It is completely possible to be a Muslim Christian, or a Buddhist Christian, or a Jewish Christian. The label you wear is not what makes you a follower of Jesus. I am not at all saying that the teachings of Jesus are the same as the other "religions." In fact, Jesus lived in such a way that the religious leaders of his own faith killed Him. If you truly live like Jesus don't be surprised when your church members begin to throw stones.
Following Jesus does not mean that you must disown your heritage, necessarily. It also does not mean that you must give up the meaningful rituals of your religion. The cool thing is by following Jesus you are not obligated to perform rituals that mean nothing to you, for example, fasting.
There are many misconceptions that keep people from losing their religion. Just because something is a misconception doesn't mean that it's not extremely real in a person's life. For example, many of my friends who come from the Catholic tradition never made a conscious decision concerning their faith until they were leaving it. They were born into Catholicism. It was the faith of their family and so it was simply a part of who they were.
Participating in mass wasn't always meaningful, but it was a part of being Catholic so they went. When they sinned, they paid God a little extra that month. They confessed to the priest in hopes of being absolved, but never felt completely free. The whole practice seemed a lot more like a corporate transaction than a spiritual experience.
In doing outreach in West Africa, I have introduced hundreds of Muslims to Jesus. Most of those people continue to call themselves Muslim to this day, because it is their culture and a requirement to exist within their society. They believe Jesus is the Son of God, just like I do, but they don't call themselves Christians. Guess what? Jesus is okay with that.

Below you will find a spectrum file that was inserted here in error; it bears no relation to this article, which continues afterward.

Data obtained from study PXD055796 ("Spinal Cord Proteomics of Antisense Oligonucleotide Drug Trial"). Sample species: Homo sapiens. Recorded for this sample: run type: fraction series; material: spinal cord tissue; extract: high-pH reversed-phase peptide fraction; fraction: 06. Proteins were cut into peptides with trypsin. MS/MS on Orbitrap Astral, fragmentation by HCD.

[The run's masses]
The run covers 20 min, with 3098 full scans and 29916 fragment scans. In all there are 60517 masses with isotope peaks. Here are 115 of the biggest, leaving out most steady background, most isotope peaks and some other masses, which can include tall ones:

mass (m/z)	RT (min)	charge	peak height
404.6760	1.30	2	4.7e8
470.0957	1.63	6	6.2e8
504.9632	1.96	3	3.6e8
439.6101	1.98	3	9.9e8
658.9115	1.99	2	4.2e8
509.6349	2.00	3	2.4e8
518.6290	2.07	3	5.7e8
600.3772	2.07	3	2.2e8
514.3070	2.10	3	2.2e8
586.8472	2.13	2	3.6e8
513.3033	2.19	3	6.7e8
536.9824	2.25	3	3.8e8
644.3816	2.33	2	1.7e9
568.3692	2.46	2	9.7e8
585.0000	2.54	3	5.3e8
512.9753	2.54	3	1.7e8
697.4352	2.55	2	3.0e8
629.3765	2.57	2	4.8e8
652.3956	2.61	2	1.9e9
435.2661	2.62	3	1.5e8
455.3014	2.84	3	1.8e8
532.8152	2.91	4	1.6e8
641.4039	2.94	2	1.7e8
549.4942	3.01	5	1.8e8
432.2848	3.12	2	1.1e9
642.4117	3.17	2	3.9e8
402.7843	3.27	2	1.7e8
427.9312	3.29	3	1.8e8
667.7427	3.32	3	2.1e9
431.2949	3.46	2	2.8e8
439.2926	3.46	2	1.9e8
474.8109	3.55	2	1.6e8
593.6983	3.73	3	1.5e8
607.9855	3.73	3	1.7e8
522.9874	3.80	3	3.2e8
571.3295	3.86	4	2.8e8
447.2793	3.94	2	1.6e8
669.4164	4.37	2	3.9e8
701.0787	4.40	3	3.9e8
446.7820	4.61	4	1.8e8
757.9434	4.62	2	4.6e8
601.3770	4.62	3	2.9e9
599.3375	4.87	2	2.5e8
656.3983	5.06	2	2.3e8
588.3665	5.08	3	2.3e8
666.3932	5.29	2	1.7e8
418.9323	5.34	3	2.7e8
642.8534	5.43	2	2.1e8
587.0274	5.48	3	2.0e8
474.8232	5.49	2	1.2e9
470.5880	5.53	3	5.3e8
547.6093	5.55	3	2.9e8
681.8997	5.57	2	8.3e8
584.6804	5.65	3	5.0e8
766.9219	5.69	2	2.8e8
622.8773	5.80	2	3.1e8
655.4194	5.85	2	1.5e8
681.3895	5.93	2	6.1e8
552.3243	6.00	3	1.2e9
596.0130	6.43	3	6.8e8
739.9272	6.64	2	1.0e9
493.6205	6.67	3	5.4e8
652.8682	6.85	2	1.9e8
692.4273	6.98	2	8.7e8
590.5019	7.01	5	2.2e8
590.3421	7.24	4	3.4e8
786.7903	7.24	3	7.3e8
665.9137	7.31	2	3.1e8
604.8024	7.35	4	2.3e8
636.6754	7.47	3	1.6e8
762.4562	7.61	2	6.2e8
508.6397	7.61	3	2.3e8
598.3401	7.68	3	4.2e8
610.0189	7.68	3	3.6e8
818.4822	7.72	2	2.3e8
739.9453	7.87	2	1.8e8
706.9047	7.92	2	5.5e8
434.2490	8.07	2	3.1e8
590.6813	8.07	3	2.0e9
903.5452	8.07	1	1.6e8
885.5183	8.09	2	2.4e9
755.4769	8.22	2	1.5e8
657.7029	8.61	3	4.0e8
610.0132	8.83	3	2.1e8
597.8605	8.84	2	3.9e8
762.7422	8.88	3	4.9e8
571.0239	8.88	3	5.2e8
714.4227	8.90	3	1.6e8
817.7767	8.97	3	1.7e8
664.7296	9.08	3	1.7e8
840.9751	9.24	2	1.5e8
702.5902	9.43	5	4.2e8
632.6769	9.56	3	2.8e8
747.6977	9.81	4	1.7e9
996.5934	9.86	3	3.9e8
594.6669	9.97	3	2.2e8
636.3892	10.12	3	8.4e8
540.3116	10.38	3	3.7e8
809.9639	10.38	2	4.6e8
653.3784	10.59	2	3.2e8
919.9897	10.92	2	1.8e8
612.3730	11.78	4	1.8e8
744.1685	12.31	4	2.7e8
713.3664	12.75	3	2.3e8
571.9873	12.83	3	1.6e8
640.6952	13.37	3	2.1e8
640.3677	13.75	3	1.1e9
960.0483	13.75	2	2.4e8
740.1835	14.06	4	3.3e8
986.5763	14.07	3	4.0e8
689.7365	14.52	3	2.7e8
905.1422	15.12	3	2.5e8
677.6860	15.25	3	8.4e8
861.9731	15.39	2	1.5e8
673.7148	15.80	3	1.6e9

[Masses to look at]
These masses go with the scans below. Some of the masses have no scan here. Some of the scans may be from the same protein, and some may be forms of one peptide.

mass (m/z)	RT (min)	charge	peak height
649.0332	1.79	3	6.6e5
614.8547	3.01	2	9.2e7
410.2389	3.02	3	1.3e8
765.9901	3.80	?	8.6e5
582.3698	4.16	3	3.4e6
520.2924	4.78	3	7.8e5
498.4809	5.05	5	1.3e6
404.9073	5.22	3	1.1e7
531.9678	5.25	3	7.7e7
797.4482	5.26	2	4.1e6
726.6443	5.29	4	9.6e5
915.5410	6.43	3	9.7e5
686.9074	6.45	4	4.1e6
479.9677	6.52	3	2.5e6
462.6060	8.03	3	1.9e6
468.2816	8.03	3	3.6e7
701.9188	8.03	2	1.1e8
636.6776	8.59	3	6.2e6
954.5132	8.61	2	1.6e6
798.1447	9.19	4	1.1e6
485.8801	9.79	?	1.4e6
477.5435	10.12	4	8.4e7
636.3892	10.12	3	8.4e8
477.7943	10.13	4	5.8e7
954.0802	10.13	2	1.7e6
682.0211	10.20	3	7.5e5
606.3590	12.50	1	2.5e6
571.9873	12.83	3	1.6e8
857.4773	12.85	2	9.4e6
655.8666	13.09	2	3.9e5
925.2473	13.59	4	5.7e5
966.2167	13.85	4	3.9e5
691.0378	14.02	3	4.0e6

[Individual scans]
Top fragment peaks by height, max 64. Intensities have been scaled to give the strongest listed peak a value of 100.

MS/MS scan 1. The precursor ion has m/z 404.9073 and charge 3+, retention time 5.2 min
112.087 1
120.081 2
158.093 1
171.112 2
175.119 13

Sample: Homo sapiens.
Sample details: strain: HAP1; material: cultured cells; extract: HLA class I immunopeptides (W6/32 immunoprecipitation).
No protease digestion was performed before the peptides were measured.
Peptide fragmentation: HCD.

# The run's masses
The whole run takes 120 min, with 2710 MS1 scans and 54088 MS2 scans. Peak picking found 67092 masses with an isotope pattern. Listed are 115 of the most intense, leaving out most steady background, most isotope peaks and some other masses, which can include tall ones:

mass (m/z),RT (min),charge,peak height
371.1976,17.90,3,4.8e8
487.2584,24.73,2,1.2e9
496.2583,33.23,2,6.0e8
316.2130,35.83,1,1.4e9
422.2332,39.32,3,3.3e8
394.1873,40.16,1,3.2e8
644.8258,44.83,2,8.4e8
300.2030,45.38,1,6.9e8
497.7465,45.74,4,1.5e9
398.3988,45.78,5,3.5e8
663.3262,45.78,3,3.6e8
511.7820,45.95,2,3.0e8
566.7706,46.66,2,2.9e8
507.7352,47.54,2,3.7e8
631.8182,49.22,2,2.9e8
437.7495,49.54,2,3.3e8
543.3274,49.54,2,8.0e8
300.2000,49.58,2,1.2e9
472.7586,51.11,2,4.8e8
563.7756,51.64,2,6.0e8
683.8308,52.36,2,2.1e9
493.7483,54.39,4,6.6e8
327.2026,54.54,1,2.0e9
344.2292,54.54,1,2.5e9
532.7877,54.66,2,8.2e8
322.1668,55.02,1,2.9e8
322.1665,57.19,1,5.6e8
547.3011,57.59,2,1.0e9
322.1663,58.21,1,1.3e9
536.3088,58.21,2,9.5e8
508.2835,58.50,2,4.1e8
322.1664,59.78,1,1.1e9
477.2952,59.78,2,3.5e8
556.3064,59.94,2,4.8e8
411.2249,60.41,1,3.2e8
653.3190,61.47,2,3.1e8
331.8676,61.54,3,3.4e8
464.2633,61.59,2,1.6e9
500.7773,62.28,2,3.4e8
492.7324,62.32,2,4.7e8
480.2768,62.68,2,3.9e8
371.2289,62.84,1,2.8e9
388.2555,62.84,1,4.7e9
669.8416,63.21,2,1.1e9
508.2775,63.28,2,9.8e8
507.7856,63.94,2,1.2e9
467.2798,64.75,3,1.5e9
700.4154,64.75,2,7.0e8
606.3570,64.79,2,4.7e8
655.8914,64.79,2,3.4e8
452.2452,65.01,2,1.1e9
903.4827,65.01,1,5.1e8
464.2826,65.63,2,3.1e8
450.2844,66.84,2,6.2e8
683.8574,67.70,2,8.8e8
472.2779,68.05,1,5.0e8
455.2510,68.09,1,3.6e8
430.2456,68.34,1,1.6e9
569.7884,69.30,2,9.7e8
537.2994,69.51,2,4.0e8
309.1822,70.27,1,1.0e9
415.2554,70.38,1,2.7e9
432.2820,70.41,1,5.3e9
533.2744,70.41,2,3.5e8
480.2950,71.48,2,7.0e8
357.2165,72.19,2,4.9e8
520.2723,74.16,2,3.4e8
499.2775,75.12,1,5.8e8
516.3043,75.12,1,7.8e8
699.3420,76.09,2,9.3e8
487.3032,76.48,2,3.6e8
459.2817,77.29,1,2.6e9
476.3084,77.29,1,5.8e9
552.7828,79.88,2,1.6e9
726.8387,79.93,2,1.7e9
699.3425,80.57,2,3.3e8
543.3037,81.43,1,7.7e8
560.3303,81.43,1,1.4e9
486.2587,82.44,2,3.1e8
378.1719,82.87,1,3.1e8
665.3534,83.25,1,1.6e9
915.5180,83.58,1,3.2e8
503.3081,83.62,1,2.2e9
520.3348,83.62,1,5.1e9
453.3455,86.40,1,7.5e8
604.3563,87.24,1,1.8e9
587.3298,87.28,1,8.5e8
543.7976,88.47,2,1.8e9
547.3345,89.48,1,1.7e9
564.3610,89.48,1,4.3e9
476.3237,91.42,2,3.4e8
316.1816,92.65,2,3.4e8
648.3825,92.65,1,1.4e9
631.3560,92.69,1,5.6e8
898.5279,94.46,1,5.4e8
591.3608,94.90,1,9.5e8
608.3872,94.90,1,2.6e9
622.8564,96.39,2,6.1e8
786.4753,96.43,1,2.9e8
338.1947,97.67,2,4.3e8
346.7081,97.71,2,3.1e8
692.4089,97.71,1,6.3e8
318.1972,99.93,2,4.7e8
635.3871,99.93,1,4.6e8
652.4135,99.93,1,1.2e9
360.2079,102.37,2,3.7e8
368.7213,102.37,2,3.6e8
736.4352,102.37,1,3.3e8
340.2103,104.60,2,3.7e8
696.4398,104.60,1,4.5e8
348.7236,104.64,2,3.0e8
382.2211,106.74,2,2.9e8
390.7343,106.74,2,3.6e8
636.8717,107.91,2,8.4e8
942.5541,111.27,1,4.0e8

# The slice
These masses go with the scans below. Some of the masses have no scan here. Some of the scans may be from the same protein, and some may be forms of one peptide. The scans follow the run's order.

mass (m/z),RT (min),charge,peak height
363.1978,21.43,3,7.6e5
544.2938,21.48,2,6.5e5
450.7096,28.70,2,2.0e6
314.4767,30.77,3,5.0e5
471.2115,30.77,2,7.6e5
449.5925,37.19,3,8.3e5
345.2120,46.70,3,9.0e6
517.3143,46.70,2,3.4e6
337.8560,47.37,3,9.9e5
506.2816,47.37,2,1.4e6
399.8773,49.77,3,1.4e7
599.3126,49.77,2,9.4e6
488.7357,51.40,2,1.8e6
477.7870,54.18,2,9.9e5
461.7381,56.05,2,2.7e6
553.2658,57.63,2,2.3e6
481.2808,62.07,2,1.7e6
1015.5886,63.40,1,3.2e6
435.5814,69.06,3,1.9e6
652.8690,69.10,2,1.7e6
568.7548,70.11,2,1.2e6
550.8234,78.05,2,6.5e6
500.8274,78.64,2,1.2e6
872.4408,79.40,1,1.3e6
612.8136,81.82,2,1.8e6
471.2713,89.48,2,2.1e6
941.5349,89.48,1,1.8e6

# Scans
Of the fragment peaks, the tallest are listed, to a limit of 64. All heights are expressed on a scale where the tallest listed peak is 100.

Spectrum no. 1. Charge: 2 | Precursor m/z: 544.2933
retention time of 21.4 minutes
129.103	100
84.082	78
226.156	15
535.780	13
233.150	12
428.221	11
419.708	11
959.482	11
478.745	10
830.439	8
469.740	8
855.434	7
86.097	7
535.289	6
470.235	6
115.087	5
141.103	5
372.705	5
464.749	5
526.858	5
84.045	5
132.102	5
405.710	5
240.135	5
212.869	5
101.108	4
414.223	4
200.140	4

In the African American culture, many times Big Ma was the connection to God for the whole family. If you need a prayer answered, call Big Ma because she can get a prayer through. The rest of the family had been taught not to play with God. In fact, it was a cardinal sin to even question God, so when tough situations came about, you just asked Big Ma to pray and trusted that God was in control.
Most of the family, especially the men, only went to church for weddings, funerals, and Easter. Every now and then they would go on Mother's Day to make Big Ma smile. Going to church was considered going to God's house. The regular attendees were the women, their children, and the older men. These were God's people, everyone else was just lucky God wasn't striking them down. You knew you had to get right with God before you die, but getting right with God didn't mean having a real relationship with Him. It just meant that you did enough to avoid going to hell.
For many people, you are a Catholic, Muslim, Jew, or Christian because of your family's faith. Your connection to God is based on what someone else in your family has done. While this is probably a clear misconception for us in this conversation, we may feel a connection with this idea as truth because of how we were raised, even though we have grown to understand that we were mistaken. Knowing that we were mistaken in that area should give us boldness in understanding that it is also a mistake to believe Jesus is confined to Christianity.
Next up, the misconception that "God needs me to reach others for Him." If you thought suggesting Jesus isn't a Christian was wild, buckle up and enjoy the rest of the ride. We are just getting started.